I have really been writing songs for that girl even since I’ve been in Nashville. Every time I sat down at one of those co-writes, every day, sometimes two or three times a day with a different writer, she was always on my mind and inspired me. Everyone around Nashville knew her name. I would talk about her all the time, and it was like I was trying to write a song to get over her. So I wrote song after song inspired by her, then I wrote "More Than a Memory." That was the song I needed to get over her.

Do you think that she’s heard that song?

Oh yeah, she heard it. The first time it came on the radio I happened to be opening up for Jo Dee Messina in Clemson, South Carolina, where I dated her for four years. I was back visiting my home town with a full band in an arena and she was in the front row at the concert. I sang her this song, “More than A Memory,” that had been on the radio all week and there she was. It was like a movie. So she heard it, yes she did.

I’ve seen you with acoustic and electrics. Which guitars are your favorite?

I’ve got two guitars that I love. I have my first Taylor that I worked for a whole summer for when I was 15. It’s a Taylor 310 acoustic, and I still play it now and write with it. I’ve written all these songs on it. It’s a special guitar to me, it’s been run over, crushed, kicked and beat up, but that’s the acoustic I love.

My good friend Joe Leathers knew I loved his guitars, one of which was this white '59 Tele with handmade pick guards on it. He just basically gave me that guitar, and it’s something that I play all the time and write songs on. And so that Taylor and the Tele are my two favorite guitars. They are really something special to me.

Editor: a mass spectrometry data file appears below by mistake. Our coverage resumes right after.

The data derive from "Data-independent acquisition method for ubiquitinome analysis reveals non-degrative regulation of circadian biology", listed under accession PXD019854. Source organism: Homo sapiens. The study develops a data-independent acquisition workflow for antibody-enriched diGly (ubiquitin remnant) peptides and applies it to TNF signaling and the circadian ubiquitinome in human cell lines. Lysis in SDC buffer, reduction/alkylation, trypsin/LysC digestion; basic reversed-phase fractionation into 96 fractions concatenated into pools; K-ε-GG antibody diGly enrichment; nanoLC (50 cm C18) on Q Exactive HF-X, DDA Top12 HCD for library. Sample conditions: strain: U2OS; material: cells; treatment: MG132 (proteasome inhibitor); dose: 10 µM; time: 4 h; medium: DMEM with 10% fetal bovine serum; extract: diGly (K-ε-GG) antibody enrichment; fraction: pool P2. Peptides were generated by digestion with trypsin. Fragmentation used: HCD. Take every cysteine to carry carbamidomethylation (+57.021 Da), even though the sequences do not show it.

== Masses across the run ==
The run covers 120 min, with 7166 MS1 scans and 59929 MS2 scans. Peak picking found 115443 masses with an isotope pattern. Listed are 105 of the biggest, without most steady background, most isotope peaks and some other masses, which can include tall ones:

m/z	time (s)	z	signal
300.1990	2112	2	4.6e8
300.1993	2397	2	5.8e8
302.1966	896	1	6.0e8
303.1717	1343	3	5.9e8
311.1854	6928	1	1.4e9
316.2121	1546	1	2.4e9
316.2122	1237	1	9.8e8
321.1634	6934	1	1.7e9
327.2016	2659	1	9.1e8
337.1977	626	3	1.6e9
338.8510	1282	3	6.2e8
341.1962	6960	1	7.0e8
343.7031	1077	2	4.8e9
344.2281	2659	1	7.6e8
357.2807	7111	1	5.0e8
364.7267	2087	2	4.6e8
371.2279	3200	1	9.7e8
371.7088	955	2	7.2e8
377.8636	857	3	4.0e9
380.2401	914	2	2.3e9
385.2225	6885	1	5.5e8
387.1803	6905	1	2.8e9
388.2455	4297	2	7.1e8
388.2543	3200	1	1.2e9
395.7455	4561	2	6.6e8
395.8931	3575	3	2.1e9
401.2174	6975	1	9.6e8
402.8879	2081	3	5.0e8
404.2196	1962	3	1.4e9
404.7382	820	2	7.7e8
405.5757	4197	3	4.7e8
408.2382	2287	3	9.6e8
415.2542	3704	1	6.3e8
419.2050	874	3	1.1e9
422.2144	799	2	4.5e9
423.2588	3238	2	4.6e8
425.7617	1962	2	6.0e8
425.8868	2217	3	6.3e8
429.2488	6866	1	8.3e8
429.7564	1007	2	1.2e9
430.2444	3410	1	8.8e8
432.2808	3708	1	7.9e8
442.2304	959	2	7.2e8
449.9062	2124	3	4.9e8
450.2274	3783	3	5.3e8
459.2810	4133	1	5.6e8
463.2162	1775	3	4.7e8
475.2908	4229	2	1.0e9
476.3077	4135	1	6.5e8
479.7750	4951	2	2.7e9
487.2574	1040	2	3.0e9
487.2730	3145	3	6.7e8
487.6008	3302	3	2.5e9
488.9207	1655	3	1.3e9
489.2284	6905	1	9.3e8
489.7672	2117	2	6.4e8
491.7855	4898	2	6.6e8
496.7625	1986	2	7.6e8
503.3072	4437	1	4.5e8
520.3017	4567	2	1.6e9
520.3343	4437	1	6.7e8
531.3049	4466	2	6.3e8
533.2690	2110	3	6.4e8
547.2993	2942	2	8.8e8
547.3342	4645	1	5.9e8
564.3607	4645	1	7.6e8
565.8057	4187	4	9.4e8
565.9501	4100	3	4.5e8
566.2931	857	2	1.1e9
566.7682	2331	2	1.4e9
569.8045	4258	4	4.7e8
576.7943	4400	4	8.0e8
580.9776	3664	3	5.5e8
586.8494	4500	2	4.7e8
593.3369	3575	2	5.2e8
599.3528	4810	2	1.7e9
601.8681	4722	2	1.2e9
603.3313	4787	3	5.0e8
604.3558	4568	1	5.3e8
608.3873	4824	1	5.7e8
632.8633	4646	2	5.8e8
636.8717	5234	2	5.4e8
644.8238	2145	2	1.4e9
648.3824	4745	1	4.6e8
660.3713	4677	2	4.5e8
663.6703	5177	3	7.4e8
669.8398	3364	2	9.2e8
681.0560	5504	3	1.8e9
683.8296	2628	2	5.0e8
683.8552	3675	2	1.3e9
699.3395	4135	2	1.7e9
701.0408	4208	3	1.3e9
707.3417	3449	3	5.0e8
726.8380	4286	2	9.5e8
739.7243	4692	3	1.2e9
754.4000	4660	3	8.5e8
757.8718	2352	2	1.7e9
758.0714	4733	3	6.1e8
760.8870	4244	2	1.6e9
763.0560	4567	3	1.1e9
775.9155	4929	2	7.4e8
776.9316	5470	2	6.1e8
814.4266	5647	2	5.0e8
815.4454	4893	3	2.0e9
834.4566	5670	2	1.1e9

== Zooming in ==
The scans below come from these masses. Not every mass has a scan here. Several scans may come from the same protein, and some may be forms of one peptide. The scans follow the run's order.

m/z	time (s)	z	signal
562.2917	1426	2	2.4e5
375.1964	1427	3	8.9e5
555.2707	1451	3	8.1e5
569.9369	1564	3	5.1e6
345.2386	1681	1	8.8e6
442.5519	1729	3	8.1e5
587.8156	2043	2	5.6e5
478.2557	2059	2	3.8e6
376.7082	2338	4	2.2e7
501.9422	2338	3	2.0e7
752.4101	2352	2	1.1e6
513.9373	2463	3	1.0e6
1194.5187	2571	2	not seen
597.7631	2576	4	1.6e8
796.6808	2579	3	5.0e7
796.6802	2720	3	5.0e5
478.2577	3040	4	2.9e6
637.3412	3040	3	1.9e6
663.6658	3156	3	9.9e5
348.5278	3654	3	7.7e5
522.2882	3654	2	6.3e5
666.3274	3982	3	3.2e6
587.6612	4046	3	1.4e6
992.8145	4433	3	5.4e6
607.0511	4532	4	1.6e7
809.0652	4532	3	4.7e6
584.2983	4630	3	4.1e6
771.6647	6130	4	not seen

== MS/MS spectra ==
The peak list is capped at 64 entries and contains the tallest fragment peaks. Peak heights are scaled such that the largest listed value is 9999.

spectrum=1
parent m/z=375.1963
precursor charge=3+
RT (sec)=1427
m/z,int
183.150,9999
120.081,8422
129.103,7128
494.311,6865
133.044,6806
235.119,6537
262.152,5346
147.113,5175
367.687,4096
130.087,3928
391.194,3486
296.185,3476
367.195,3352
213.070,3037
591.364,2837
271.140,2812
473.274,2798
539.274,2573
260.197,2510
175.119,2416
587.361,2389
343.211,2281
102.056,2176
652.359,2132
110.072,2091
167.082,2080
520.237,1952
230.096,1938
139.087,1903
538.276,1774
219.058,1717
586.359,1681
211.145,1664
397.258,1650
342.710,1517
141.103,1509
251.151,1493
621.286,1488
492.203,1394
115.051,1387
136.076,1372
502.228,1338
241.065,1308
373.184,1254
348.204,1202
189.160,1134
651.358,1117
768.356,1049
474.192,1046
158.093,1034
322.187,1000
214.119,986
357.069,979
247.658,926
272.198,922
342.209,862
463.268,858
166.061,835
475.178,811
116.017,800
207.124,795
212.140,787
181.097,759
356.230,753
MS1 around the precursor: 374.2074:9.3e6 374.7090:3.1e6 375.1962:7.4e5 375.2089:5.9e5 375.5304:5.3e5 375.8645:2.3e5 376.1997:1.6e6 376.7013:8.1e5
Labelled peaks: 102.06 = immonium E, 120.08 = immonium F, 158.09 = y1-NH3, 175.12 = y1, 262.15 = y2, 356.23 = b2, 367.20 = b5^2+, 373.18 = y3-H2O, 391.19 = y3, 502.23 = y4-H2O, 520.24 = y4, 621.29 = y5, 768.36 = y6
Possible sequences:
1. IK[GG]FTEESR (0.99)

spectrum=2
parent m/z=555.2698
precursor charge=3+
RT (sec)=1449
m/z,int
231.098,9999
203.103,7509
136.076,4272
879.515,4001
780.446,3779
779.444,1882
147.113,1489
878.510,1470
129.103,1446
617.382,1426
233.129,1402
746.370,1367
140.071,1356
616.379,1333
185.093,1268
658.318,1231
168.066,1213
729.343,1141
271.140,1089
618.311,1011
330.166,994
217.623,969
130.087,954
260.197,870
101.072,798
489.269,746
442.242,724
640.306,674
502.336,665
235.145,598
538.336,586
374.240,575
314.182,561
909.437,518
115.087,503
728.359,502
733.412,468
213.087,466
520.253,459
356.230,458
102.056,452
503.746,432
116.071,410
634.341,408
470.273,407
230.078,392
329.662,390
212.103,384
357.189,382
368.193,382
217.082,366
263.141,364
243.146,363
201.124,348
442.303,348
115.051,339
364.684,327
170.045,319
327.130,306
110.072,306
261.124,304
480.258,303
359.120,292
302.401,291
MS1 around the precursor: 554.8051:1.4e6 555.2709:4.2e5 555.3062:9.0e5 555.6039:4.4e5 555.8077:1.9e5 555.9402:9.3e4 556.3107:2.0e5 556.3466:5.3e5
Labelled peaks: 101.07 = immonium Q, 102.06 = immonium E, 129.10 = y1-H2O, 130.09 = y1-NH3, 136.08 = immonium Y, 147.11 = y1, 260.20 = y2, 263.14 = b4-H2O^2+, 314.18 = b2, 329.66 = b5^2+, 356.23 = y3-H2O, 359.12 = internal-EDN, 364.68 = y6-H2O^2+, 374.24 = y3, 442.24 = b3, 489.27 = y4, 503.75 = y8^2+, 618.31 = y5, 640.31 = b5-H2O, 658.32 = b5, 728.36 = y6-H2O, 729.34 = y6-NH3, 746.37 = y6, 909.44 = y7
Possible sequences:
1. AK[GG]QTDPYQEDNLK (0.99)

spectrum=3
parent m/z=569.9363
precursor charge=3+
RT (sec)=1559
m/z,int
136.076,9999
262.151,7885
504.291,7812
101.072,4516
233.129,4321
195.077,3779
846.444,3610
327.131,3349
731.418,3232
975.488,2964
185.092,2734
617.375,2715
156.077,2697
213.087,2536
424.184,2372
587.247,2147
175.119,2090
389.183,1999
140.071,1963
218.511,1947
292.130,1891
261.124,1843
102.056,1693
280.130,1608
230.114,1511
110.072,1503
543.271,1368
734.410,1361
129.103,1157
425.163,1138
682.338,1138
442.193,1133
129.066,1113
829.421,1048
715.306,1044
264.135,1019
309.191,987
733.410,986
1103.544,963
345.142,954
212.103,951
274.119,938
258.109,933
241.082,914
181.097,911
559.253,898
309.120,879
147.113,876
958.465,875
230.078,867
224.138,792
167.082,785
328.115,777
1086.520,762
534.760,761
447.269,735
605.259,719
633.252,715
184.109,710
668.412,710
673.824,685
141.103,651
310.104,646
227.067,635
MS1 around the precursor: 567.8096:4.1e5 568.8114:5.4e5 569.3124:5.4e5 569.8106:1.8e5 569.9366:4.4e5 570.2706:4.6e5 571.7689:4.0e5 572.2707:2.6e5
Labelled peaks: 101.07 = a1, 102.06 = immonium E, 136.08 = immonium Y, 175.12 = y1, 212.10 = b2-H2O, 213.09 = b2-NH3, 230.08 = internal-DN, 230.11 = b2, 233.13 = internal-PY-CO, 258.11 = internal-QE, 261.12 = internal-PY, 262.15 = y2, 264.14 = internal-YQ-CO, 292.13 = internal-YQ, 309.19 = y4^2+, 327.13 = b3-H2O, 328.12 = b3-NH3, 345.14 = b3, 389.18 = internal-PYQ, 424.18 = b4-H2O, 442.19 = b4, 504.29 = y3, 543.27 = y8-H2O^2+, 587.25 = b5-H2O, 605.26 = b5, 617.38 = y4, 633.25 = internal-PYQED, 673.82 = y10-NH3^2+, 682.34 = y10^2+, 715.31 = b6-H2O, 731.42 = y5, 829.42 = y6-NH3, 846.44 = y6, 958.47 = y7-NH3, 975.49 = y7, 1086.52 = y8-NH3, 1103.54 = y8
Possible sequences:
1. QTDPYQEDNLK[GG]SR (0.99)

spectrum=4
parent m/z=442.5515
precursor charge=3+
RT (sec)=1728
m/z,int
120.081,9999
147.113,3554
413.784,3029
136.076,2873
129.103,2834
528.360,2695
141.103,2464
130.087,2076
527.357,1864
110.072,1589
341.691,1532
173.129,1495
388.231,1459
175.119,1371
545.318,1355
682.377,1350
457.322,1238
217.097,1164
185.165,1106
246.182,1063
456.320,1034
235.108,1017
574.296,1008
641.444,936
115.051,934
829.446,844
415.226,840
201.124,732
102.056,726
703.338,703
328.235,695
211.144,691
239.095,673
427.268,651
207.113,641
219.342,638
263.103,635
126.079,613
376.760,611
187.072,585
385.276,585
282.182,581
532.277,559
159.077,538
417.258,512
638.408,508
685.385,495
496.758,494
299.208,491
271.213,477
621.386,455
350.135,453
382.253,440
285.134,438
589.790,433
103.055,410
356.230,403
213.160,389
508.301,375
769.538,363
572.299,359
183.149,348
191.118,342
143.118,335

How has your first album, Love Like Crazy changed your life?

Well you know, I’ve been into music my whole life, so to be able to put an album together with some of that music was awesome. I had been on the road for a long time and worked it really hard, but to have a song like “Love Like Crazy” in your life and do what it did, it really does change your life. Everything from the money you’re paid to the people that are singing your song and how they sing it makes a difference.

When you have a song that has been played that many times for that many people and when they sing it they just scream it, and that’s what I’ve been searching for my whole life at every concert I’ve gone to. When I would go to hear Garth Brooks, we were singing at the top of our lungs to his songs, and that’s what people do to that song and it’s really cool. I actually didn’t write that song. I was lucky enough to hear it.

That’s a Doug Johnson song, isn’t it?

He brought me that song and said, "I just wrote it the other day, I think it's special." I heard it, and it made me think of my own life and my grandparents, so I connected with it and it made me feel as though I had written the song myself.

Are you still working with Doug Johnson?

I am. The whole 10 years I’ve been in Nashville, we’ve been working together. We’re actually doing some new music now and I’ve got some special stuff in the works and I’m really excited about it.

Anything you can talk about?

Well, I’ll tell you one thing in particular with him. I think I’m going to record a track, which is preproduction now. When I first got to town I was writing with Doug a lot that summer and now we have an idea for a string quartet for "Beautiful You" and perform it live with a film crew in a church within a studio in Nashville. It’s a special song, so we’re going to treat it special. Also I’m on the Luke Bryan CMT Tour and I will be all fall, plus we’re starting to look at a new record, so that’s where I’m at in the next year.

What do you do when not performing or writing music?

Well, nothing. Right now that’s all I do. I’m on the road 250 days a year. I’m on the road more than that, actually. That’s how many shows I do. When I’m not on the road, I’m writing. If I’m not writing I’m washing my clothes to get back out on the road.

Joe Moran is a freelance photographer, videographer and writer based in New York. Visit his website at or write him at